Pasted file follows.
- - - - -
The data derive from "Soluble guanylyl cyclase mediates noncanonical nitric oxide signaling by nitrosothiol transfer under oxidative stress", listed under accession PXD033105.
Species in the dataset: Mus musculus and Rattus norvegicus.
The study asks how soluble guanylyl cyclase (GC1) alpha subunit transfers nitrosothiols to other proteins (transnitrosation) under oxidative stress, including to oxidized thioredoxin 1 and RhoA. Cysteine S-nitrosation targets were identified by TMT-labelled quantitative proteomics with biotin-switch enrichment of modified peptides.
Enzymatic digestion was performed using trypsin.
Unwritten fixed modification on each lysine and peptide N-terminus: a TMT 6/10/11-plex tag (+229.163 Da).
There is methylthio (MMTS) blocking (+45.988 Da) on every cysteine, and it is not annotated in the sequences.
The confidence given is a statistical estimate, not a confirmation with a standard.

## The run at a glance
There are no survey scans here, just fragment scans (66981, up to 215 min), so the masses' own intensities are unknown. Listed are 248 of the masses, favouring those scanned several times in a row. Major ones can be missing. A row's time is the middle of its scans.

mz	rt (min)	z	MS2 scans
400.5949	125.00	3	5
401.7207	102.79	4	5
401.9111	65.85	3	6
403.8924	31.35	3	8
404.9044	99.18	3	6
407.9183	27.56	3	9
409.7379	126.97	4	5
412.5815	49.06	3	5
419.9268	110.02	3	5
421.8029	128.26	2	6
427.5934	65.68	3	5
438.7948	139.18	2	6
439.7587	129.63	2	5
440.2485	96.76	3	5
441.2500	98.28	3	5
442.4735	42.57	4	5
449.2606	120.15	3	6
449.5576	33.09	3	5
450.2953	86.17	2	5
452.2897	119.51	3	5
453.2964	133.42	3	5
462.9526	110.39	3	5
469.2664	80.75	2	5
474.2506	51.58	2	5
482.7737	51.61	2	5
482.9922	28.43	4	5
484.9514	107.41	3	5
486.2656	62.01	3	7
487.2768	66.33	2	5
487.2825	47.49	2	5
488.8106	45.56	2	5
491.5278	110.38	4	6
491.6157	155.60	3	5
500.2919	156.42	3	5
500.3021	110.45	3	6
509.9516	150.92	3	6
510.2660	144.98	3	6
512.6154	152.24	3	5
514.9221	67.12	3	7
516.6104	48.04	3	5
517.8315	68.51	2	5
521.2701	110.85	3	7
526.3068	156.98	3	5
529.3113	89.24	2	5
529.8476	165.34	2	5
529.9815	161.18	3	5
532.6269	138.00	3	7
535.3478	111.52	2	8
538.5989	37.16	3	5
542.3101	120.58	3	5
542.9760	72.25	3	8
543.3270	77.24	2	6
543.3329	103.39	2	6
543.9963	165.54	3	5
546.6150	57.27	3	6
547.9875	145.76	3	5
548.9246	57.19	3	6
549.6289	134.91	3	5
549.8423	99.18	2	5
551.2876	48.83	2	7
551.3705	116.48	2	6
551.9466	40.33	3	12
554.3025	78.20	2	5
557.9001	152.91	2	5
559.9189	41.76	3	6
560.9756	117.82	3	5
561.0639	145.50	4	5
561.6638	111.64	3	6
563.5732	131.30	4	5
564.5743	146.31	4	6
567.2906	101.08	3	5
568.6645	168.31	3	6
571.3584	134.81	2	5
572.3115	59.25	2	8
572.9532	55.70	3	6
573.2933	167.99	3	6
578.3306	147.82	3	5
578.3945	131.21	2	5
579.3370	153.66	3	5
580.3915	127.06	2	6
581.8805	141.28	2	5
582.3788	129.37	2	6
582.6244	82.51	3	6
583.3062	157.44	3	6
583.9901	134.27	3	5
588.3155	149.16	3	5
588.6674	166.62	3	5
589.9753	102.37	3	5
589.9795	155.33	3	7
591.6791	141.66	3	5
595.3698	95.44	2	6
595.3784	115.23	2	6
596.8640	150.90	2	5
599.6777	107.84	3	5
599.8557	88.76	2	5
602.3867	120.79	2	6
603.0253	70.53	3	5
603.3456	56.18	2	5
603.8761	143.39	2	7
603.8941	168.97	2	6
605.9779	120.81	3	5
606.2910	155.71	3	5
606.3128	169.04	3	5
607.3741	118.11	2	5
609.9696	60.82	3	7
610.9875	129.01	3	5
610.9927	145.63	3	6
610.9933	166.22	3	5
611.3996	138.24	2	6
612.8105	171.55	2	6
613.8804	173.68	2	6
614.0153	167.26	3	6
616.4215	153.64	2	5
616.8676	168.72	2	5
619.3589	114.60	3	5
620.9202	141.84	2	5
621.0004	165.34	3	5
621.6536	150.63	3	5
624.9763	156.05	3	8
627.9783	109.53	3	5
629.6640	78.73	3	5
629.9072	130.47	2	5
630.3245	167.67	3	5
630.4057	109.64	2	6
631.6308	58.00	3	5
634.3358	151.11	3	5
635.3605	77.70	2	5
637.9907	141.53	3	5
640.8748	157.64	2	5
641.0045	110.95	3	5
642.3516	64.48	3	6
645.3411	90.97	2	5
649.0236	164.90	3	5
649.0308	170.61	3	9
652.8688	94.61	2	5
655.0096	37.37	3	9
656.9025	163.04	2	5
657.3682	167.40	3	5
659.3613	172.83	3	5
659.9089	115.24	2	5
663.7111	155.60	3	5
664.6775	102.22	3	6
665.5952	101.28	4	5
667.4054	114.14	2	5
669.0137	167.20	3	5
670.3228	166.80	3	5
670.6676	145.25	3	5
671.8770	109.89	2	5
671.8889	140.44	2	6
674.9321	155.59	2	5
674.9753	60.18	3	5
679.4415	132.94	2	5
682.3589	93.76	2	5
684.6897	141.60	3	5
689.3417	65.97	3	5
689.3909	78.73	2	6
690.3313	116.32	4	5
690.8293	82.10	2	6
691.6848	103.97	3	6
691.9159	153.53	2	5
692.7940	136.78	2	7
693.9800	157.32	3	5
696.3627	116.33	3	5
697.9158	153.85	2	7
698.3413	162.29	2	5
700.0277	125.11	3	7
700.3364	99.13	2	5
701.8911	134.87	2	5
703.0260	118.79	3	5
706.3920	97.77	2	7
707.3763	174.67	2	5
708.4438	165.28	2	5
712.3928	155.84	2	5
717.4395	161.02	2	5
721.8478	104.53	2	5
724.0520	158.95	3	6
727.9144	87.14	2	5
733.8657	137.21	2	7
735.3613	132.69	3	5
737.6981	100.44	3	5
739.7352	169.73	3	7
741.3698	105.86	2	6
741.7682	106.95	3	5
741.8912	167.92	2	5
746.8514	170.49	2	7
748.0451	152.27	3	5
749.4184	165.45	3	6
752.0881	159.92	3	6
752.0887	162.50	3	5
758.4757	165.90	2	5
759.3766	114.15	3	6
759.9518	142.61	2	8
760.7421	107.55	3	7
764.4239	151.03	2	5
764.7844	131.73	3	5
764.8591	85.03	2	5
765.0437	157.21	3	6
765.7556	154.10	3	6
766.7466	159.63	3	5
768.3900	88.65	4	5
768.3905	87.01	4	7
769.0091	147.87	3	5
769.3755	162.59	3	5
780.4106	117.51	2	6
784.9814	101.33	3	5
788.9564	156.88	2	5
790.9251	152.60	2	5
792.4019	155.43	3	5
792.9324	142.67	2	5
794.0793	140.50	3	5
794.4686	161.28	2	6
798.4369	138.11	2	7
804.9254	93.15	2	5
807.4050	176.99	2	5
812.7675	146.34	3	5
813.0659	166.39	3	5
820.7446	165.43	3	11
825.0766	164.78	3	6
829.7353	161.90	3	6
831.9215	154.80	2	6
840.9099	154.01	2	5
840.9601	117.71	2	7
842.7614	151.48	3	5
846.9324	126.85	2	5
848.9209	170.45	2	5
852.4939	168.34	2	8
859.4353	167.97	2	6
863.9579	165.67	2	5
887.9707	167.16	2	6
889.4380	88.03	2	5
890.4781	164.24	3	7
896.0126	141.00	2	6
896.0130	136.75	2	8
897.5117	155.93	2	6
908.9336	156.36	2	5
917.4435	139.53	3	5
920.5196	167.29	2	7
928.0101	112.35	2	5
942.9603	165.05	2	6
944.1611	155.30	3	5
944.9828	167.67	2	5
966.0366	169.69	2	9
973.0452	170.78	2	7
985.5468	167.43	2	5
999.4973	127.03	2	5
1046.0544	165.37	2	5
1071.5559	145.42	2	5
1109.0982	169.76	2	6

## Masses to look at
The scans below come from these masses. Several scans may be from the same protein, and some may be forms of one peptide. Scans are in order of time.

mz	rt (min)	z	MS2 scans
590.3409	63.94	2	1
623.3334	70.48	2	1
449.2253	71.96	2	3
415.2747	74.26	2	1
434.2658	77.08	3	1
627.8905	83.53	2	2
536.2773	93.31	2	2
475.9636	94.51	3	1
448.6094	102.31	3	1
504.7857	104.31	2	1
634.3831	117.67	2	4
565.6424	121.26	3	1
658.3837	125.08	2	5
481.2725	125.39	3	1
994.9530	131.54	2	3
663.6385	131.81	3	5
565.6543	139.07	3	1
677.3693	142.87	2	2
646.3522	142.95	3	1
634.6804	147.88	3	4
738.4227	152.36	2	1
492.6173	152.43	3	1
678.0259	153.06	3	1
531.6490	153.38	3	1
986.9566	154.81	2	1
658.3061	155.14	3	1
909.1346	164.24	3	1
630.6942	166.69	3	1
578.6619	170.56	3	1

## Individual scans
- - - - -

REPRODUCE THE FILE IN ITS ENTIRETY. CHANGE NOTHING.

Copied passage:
The data derive from "Soluble guanylyl cyclase mediates noncanonical nitric oxide signaling by nitrosothiol transfer under oxidative stress", listed under accession PXD033105.
Species in the dataset: Mus musculus and Rattus norvegicus.
The study asks how soluble guanylyl cyclase (GC1) alpha subunit transfers nitrosothiols to other proteins (transnitrosation) under oxidative stress, including to oxidized thioredoxin 1 and RhoA. Cysteine S-nitrosation targets were identified by TMT-labelled quantitative proteomics with biotin-switch enrichment of modified peptides.
Enzymatic digestion was performed using trypsin.
Unwritten fixed modification on each lysine and peptide N-terminus: a TMT 6/10/11-plex tag (+229.163 Da).
There is methylthio (MMTS) blocking (+45.988 Da) on every cysteine, and it is not annotated in the sequences.
The confidence given is a statistical estimate, not a confirmation with a standard.

## The run at a glance
There are no survey scans here, just fragment scans (66981, up to 215 min), so the masses' own intensities are unknown. Listed are 248 of the masses, favouring those scanned several times in a row. Major ones can be missing. A row's time is the middle of its scans.

mz	rt (min)	z	MS2 scans
400.5949	125.00	3	5
401.7207	102.79	4	5
401.9111	65.85	3	6
403.8924	31.35	3	8
404.9044	99.18	3	6
407.9183	27.56	3	9
409.7379	126.97	4	5
412.5815	49.06	3	5
419.9268	110.02	3	5
421.8029	128.26	2	6
427.5934	65.68	3	5
438.7948	139.18	2	6
439.7587	129.63	2	5
440.2485	96.76	3	5
441.2500	98.28	3	5
442.4735	42.57	4	5
449.2606	120.15	3	6
449.5576	33.09	3	5
450.2953	86.17	2	5
452.2897	119.51	3	5
453.2964	133.42	3	5
462.9526	110.39	3	5
469.2664	80.75	2	5
474.2506	51.58	2	5
482.7737	51.61	2	5
482.9922	28.43	4	5
484.9514	107.41	3	5
486.2656	62.01	3	7
487.2768	66.33	2	5
487.2825	47.49	2	5
488.8106	45.56	2	5
491.5278	110.38	4	6
491.6157	155.60	3	5
500.2919	156.42	3	5
500.3021	110.45	3	6
509.9516	150.92	3	6
510.2660	144.98	3	6
512.6154	152.24	3	5
514.9221	67.12	3	7
516.6104	48.04	3	5
517.8315	68.51	2	5
521.2701	110.85	3	7
526.3068	156.98	3	5
529.3113	89.24	2	5
529.8476	165.34	2	5
529.9815	161.18	3	5
532.6269	138.00	3	7
535.3478	111.52	2	8
538.5989	37.16	3	5
542.3101	120.58	3	5
542.9760	72.25	3	8
543.3270	77.24	2	6
543.3329	103.39	2	6
543.9963	165.54	3	5
546.6150	57.27	3	6
547.9875	145.76	3	5
548.9246	57.19	3	6
549.6289	134.91	3	5
549.8423	99.18	2	5
551.2876	48.83	2	7
551.3705	116.48	2	6
551.9466	40.33	3	12
554.3025	78.20	2	5
557.9001	152.91	2	5
559.9189	41.76	3	6
560.9756	117.82	3	5
561.0639	145.50	4	5
561.6638	111.64	3	6
563.5732	131.30	4	5
564.5743	146.31	4	6
567.2906	101.08	3	5
568.6645	168.31	3	6
571.3584	134.81	2	5
572.3115	59.25	2	8
572.9532	55.70	3	6
573.2933	167.99	3	6
578.3306	147.82	3	5
578.3945	131.21	2	5
579.3370	153.66	3	5
580.3915	127.06	2	6
581.8805	141.28	2	5
582.3788	129.37	2	6
582.6244	82.51	3	6
583.3062	157.44	3	6
583.9901	134.27	3	5
588.3155	149.16	3	5
588.6674	166.62	3	5
589.9753	102.37	3	5
589.9795	155.33	3	7
591.6791	141.66	3	5
595.3698	95.44	2	6
595.3784	115.23	2	6
596.8640	150.90	2	5
599.6777	107.84	3	5
599.8557	88.76	2	5
602.3867	120.79	2	6
603.0253	70.53	3	5
603.3456	56.18	2	5
603.8761	143.39	2	7
603.8941	168.97	2	6
605.9779	120.81	3	5
606.2910	155.71	3	5
606.3128	169.04	3	5
607.3741	118.11	2	5
609.9696	60.82	3	7
610.9875	129.01	3	5
610.9927	145.63	3	6
610.9933	166.22	3	5
611.3996	138.24	2	6
612.8105	171.55	2	6
613.8804	173.68	2	6
614.0153	167.26	3	6
616.4215	153.64	2	5
616.8676	168.72	2	5
619.3589	114.60	3	5
620.9202	141.84	2	5
621.0004	165.34	3	5
621.6536	150.63	3	5
624.9763	156.05	3	8
627.9783	109.53	3	5
629.6640	78.73	3	5
629.9072	130.47	2	5
630.3245	167.67	3	5
630.4057	109.64	2	6
631.6308	58.00	3	5
634.3358	151.11	3	5
635.3605	77.70	2	5
637.9907	141.53	3	5
640.8748	157.64	2	5
641.0045	110.95	3	5
642.3516	64.48	3	6
645.3411	90.97	2	5
649.0236	164.90	3	5
649.0308	170.61	3	9
652.8688	94.61	2	5
655.0096	37.37	3	9
656.9025	163.04	2	5
657.3682	167.40	3	5
659.3613	172.83	3	5
659.9089	115.24	2	5
663.7111	155.60	3	5
664.6775	102.22	3	6
665.5952	101.28	4	5
667.4054	114.14	2	5
669.0137	167.20	3	5
670.3228	166.80	3	5
670.6676	145.25	3	5
671.8770	109.89	2	5
671.8889	140.44	2	6
674.9321	155.59	2	5
674.9753	60.18	3	5
679.4415	132.94	2	5
682.3589	93.76	2	5
684.6897	141.60	3	5
689.3417	65.97	3	5
689.3909	78.73	2	6
690.3313	116.32	4	5
690.8293	82.10	2	6
691.6848	103.97	3	6
691.9159	153.53	2	5
692.7940	136.78	2	7
693.9800	157.32	3	5
696.3627	116.33	3	5
697.9158	153.85	2	7
698.3413	162.29	2	5
700.0277	125.11	3	7
700.3364	99.13	2	5
701.8911	134.87	2	5
703.0260	118.79	3	5
706.3920	97.77	2	7
707.3763	174.67	2	5
708.4438	165.28	2	5
712.3928	155.84	2	5
717.4395	161.02	2	5
721.8478	104.53	2	5
724.0520	158.95	3	6
727.9144	87.14	2	5
733.8657	137.21	2	7
735.3613	132.69	3	5
737.6981	100.44	3	5
739.7352	169.73	3	7
741.3698	105.86	2	6
741.7682	106.95	3	5
741.8912	167.92	2	5
746.8514	170.49	2	7
748.0451	152.27	3	5
749.4184	165.45	3	6
752.0881	159.92	3	6
752.0887	162.50	3	5
758.4757	165.90	2	5
759.3766	114.15	3	6
759.9518	142.61	2	8
760.7421	107.55	3	7
764.4239	151.03	2	5
764.7844	131.73	3	5
764.8591	85.03	2	5
765.0437	157.21	3	6
765.7556	154.10	3	6
766.7466	159.63	3	5
768.3900	88.65	4	5
768.3905	87.01	4	7
769.0091	147.87	3	5
769.3755	162.59	3	5
780.4106	117.51	2	6
784.9814	101.33	3	5
788.9564	156.88	2	5
790.9251	152.60	2	5
792.4019	155.43	3	5
792.9324	142.67	2	5
794.0793	140.50	3	5
794.4686	161.28	2	6
798.4369	138.11	2	7
804.9254	93.15	2	5
807.4050	176.99	2	5
812.7675	146.34	3	5
813.0659	166.39	3	5
820.7446	165.43	3	11
825.0766	164.78	3	6
829.7353	161.90	3	6
831.9215	154.80	2	6
840.9099	154.01	2	5
840.9601	117.71	2	7
842.7614	151.48	3	5
846.9324	126.85	2	5
848.9209	170.45	2	5
852.4939	168.34	2	8
859.4353	167.97	2	6
863.9579	165.67	2	5
887.9707	167.16	2	6
889.4380	88.03	2	5
890.4781	164.24	3	7
896.0126	141.00	2	6
896.0130	136.75	2	8
897.5117	155.93	2	6
908.9336	156.36	2	5
917.4435	139.53	3	5
920.5196	167.29	2	7
928.0101	112.35	2	5
942.9603	165.05	2	6
944.1611	155.30	3	5
944.9828	167.67	2	5
966.0366	169.69	2	9
973.0452	170.78	2	7
985.5468	167.43	2	5
999.4973	127.03	2	5
1046.0544	165.37	2	5
1071.5559	145.42	2	5
1109.0982	169.76	2	6

## Masses to look at
The scans below come from these masses. Several scans may be from the same protein, and some may be forms of one peptide. Scans are in order of time.

mz	rt (min)	z	MS2 scans
590.3409	63.94	2	1
623.3334	70.48	2	1
449.2253	71.96	2	3
415.2747	74.26	2	1
434.2658	77.08	3	1
627.8905	83.53	2	2
536.2773	93.31	2	2
475.9636	94.51	3	1
448.6094	102.31	3	1
504.7857	104.31	2	1
634.3831	117.67	2	4
565.6424	121.26	3	1
658.3837	125.08	2	5
481.2725	125.39	3	1
994.9530	131.54	2	3
663.6385	131.81	3	5
565.6543	139.07	3	1
677.3693	142.87	2	2
646.3522	142.95	3	1
634.6804	147.88	3	4
738.4227	152.36	2	1
492.6173	152.43	3	1
678.0259	153.06	3	1
531.6490	153.38	3	1
986.9566	154.81	2	1
658.3061	155.14	3	1
909.1346	164.24	3	1
630.6942	166.69	3	1
578.6619	170.56	3	1

## Individual scans